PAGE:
The potentially lethal disease is completely preventable with a one-time vaccination. The vaccine has not been a top priority for quite some time. Only four facilities are producing the vaccination and it takes a year and a half to complete the process. Currently about 6 million doses are available world wide.
The outbreak in Kinshasa, DRC, needs 16 million doses to quell the epidemic. The current epidemic started in Angola. The oil exporting country had cut back on public sanitation projects due to the drop in oil revenues which set up a perfect mosquito breeding scenario. Mosquitoes can lay eggs in very small amounts of still water that will hatch into disease carriers.
The disease was initially misdiagnosed as food poisoning which allowed it to spread unchecked. When it was correctly identified, a series of mistakes like improper refrigeration, no syringes to administer the vaccine and what still has the health workers mystified, one million doses gone missing. Because mosquitoes don’t respect political boundaries it has now spread to the centre of the continent.
Kinshasa is trying to cope with the epidemic coupled with lack of vaccine by spraying insecticide over any surfaces that may harbour A. Egypti. They are also doing a garbage sweep to try to reduce the number of breeding sites.
The spread of yellow fever and the apparent fumbling of the initial outbreak has WHO worried. Cases have popped up in Kenya but also in China which houses A. Aegypti. In fact any country that can support that breed of mosquito is vulnerable to the disease if it enters the insect population there.
A aegypti mosquito are now distributed to every continent.
The Washington Post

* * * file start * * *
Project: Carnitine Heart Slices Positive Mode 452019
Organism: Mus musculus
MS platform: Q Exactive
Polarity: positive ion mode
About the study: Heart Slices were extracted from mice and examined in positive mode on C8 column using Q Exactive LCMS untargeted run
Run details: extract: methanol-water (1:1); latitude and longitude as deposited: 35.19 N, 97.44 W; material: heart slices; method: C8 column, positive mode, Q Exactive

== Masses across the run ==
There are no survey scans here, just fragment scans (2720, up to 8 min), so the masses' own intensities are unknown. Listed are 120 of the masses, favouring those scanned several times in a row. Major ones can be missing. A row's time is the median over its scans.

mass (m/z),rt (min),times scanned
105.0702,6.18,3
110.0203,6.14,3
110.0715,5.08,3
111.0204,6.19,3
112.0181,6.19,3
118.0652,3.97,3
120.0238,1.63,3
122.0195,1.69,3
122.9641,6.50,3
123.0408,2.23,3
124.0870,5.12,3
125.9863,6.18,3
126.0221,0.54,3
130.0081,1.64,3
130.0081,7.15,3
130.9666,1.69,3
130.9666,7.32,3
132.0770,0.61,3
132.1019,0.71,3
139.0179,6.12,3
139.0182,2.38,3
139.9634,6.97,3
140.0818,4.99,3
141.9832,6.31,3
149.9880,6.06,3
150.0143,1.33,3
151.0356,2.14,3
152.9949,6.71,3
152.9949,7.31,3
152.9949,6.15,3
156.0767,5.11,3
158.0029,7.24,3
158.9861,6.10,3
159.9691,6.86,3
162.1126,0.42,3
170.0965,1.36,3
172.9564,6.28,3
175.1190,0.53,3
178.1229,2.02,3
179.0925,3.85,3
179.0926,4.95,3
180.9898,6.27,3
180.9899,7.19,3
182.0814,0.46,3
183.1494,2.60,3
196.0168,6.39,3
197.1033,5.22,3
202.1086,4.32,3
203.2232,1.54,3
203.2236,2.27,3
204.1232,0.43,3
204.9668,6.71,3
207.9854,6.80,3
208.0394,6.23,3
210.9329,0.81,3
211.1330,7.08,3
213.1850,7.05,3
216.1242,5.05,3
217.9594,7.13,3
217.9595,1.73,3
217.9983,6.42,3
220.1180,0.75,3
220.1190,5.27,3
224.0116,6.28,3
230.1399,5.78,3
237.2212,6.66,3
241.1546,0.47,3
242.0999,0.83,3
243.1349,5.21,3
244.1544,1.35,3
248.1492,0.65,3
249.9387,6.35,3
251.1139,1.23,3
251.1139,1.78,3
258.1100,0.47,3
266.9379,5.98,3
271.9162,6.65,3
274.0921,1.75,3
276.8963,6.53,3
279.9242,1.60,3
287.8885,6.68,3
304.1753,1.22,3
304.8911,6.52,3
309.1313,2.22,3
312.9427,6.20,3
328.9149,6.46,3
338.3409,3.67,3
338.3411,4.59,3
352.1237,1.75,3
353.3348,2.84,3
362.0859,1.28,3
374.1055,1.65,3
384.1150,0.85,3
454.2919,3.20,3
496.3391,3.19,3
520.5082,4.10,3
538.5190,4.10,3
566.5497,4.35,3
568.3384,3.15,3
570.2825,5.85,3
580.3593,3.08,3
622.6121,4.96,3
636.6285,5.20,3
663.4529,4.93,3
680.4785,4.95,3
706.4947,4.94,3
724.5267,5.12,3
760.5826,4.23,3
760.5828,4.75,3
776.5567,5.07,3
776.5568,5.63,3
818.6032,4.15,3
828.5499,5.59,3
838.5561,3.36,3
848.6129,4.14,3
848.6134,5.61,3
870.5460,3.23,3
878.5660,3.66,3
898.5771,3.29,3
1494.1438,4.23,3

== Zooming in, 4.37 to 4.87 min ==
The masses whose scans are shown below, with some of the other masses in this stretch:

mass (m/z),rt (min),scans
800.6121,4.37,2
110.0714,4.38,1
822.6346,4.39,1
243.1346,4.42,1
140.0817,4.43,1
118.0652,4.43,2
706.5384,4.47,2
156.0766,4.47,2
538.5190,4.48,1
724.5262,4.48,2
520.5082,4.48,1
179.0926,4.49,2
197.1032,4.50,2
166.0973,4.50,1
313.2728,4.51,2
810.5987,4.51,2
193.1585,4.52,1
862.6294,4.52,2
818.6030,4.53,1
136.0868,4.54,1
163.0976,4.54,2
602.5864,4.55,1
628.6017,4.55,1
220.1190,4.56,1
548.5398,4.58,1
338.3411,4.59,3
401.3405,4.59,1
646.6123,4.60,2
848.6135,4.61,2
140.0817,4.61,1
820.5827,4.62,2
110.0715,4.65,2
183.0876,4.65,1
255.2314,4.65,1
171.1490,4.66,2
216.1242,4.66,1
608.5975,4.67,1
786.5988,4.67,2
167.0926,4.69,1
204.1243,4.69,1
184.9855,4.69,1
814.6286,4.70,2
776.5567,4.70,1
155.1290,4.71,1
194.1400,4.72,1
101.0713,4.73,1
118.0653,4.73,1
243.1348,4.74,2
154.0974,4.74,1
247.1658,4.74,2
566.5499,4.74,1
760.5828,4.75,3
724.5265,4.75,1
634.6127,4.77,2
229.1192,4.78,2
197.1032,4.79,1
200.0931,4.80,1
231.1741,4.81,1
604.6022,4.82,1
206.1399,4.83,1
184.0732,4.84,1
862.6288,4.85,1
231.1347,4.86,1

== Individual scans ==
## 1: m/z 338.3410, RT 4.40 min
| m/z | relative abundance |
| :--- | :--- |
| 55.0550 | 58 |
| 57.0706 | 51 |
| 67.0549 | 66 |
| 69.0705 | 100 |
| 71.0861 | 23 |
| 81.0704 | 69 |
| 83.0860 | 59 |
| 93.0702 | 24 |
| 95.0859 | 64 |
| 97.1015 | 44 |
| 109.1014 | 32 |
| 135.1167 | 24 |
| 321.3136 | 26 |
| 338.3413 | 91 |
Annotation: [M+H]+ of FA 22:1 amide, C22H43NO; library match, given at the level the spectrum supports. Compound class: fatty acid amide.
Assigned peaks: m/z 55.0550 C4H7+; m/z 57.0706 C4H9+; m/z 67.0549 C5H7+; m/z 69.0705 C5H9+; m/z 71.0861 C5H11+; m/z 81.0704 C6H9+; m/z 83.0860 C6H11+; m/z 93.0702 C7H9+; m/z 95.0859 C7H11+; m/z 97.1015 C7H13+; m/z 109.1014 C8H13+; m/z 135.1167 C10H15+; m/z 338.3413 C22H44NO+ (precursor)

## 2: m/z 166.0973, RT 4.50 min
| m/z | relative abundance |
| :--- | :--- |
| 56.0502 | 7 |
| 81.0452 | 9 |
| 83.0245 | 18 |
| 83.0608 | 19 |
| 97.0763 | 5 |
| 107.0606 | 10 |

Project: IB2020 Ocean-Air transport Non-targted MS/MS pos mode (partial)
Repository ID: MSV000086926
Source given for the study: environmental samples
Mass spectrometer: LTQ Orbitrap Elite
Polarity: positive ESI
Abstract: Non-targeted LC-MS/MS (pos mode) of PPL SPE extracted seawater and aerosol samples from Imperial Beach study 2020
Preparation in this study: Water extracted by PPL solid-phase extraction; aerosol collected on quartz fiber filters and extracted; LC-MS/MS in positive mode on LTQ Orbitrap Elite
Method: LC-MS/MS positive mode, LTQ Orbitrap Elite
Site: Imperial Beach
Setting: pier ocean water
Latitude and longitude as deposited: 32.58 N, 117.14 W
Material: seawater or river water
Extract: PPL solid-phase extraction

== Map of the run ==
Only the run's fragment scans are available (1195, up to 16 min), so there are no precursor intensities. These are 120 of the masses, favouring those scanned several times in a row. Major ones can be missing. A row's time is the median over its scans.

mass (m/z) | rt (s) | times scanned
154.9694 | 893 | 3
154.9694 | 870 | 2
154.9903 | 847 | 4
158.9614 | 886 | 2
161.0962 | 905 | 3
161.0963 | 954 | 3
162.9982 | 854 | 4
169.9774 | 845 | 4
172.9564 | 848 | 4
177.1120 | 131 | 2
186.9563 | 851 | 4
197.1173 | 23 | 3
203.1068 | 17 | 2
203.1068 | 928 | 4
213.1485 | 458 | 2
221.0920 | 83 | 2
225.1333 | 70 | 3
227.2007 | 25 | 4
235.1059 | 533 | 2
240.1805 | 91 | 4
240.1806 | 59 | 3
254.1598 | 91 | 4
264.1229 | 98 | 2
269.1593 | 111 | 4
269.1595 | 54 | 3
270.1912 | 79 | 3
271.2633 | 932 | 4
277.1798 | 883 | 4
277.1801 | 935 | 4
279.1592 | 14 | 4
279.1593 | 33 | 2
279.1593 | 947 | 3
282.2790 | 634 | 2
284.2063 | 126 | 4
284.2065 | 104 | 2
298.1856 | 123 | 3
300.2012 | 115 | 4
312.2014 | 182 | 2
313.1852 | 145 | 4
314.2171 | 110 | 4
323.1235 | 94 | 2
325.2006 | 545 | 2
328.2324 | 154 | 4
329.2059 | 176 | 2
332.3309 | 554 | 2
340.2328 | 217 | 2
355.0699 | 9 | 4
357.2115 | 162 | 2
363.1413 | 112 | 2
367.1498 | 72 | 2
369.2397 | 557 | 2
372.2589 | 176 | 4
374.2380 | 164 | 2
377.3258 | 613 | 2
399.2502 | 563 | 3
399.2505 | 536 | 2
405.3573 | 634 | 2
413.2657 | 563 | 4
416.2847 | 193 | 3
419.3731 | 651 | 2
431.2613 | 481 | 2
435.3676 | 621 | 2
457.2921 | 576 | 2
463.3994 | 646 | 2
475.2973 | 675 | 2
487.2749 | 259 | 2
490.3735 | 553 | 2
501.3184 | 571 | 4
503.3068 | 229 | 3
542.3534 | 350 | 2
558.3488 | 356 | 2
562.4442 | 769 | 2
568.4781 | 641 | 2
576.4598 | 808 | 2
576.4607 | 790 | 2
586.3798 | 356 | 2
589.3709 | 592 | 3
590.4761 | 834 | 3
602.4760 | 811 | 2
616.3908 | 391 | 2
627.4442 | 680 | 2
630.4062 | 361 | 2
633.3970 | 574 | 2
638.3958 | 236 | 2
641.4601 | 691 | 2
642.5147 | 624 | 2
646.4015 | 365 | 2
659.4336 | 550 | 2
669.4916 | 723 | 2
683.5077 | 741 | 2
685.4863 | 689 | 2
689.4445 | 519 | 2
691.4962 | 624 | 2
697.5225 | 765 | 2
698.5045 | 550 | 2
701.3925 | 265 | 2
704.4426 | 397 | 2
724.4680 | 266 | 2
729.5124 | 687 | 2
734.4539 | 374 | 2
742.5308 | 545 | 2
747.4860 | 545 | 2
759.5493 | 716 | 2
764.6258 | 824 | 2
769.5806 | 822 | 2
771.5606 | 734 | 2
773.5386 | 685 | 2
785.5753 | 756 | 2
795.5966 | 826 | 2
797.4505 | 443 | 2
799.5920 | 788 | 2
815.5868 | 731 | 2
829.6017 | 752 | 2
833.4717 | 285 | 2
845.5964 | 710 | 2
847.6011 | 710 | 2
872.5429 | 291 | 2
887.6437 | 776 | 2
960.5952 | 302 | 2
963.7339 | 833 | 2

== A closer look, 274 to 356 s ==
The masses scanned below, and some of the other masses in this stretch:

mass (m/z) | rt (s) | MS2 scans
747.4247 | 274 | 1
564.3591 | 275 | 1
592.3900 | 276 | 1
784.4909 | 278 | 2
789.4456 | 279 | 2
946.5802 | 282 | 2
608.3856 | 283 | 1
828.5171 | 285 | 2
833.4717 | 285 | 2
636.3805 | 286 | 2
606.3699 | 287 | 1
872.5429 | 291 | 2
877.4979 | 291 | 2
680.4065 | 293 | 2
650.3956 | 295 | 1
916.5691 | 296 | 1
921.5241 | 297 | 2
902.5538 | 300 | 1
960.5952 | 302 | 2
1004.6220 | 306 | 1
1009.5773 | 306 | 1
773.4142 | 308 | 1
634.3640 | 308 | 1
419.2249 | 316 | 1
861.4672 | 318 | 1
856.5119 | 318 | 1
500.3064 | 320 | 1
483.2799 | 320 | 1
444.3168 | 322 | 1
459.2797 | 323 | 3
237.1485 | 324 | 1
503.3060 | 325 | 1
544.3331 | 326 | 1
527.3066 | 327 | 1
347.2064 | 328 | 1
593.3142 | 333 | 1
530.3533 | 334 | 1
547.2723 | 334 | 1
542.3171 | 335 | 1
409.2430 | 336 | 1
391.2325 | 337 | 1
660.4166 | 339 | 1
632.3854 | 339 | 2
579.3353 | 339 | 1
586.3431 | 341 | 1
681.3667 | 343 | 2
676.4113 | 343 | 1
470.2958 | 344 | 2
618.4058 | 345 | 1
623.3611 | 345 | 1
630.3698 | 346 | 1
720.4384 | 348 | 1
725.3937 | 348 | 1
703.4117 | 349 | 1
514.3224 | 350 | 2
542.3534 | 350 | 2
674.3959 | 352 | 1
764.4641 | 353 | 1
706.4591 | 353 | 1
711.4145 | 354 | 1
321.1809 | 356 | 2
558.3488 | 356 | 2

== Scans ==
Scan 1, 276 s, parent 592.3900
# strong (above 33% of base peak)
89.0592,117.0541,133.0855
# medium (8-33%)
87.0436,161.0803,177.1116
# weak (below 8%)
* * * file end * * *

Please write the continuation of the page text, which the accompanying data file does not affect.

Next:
64 bodies have been recovered in the DRC province of North Kivu.
The death toll is expected to rise as searchers continue scanning the area.
The attacks occurred in the town of Beni near the DRC Uganda border. The gruesome scene was still developing when the 64 bodies hacked to death were discovered.
The massacre was blamed on the Allied Democratic Force(ADF), a nominally Muslim group that opposes the current president of Uganda.
The ADF suffered losses in Uganda and now shelters in the border forests of the DCR. The fight between the governing body in Uganda and the ADF has been continuing for 20 years and has resulted in at least 600 civilian deaths.
The number of women and girls raped has not been confirmed.
It is commonly used as a weapon of war in these vicious wars. Abductions of children commonly occur.The ADF has been condemned for its violations of basic human rights.
The area around Beni is rich in natural resources.
The ADF has been financing of their guerilla actions through the sale of wood and gold. It has also been alleged that Sudan has helped to finance the terrorist group as it furthers their interests in a proxy war with Uganda.
The DRC is undergoing political unrest at this time as well as the current president is seeking to change the constitution to allow him to be re-elected for a third term.
The Congolese president has called on the top commander of the UN peacekeepers to be deported. He has declared Scott Campbell a “persona non grata” because of his criticism of local police.
Blogger, gardener, farmer. Working toward food security and a 30 foot
diet. Addicted to reading. Love this planet, especially my little corner
on Vancouver Island, Canada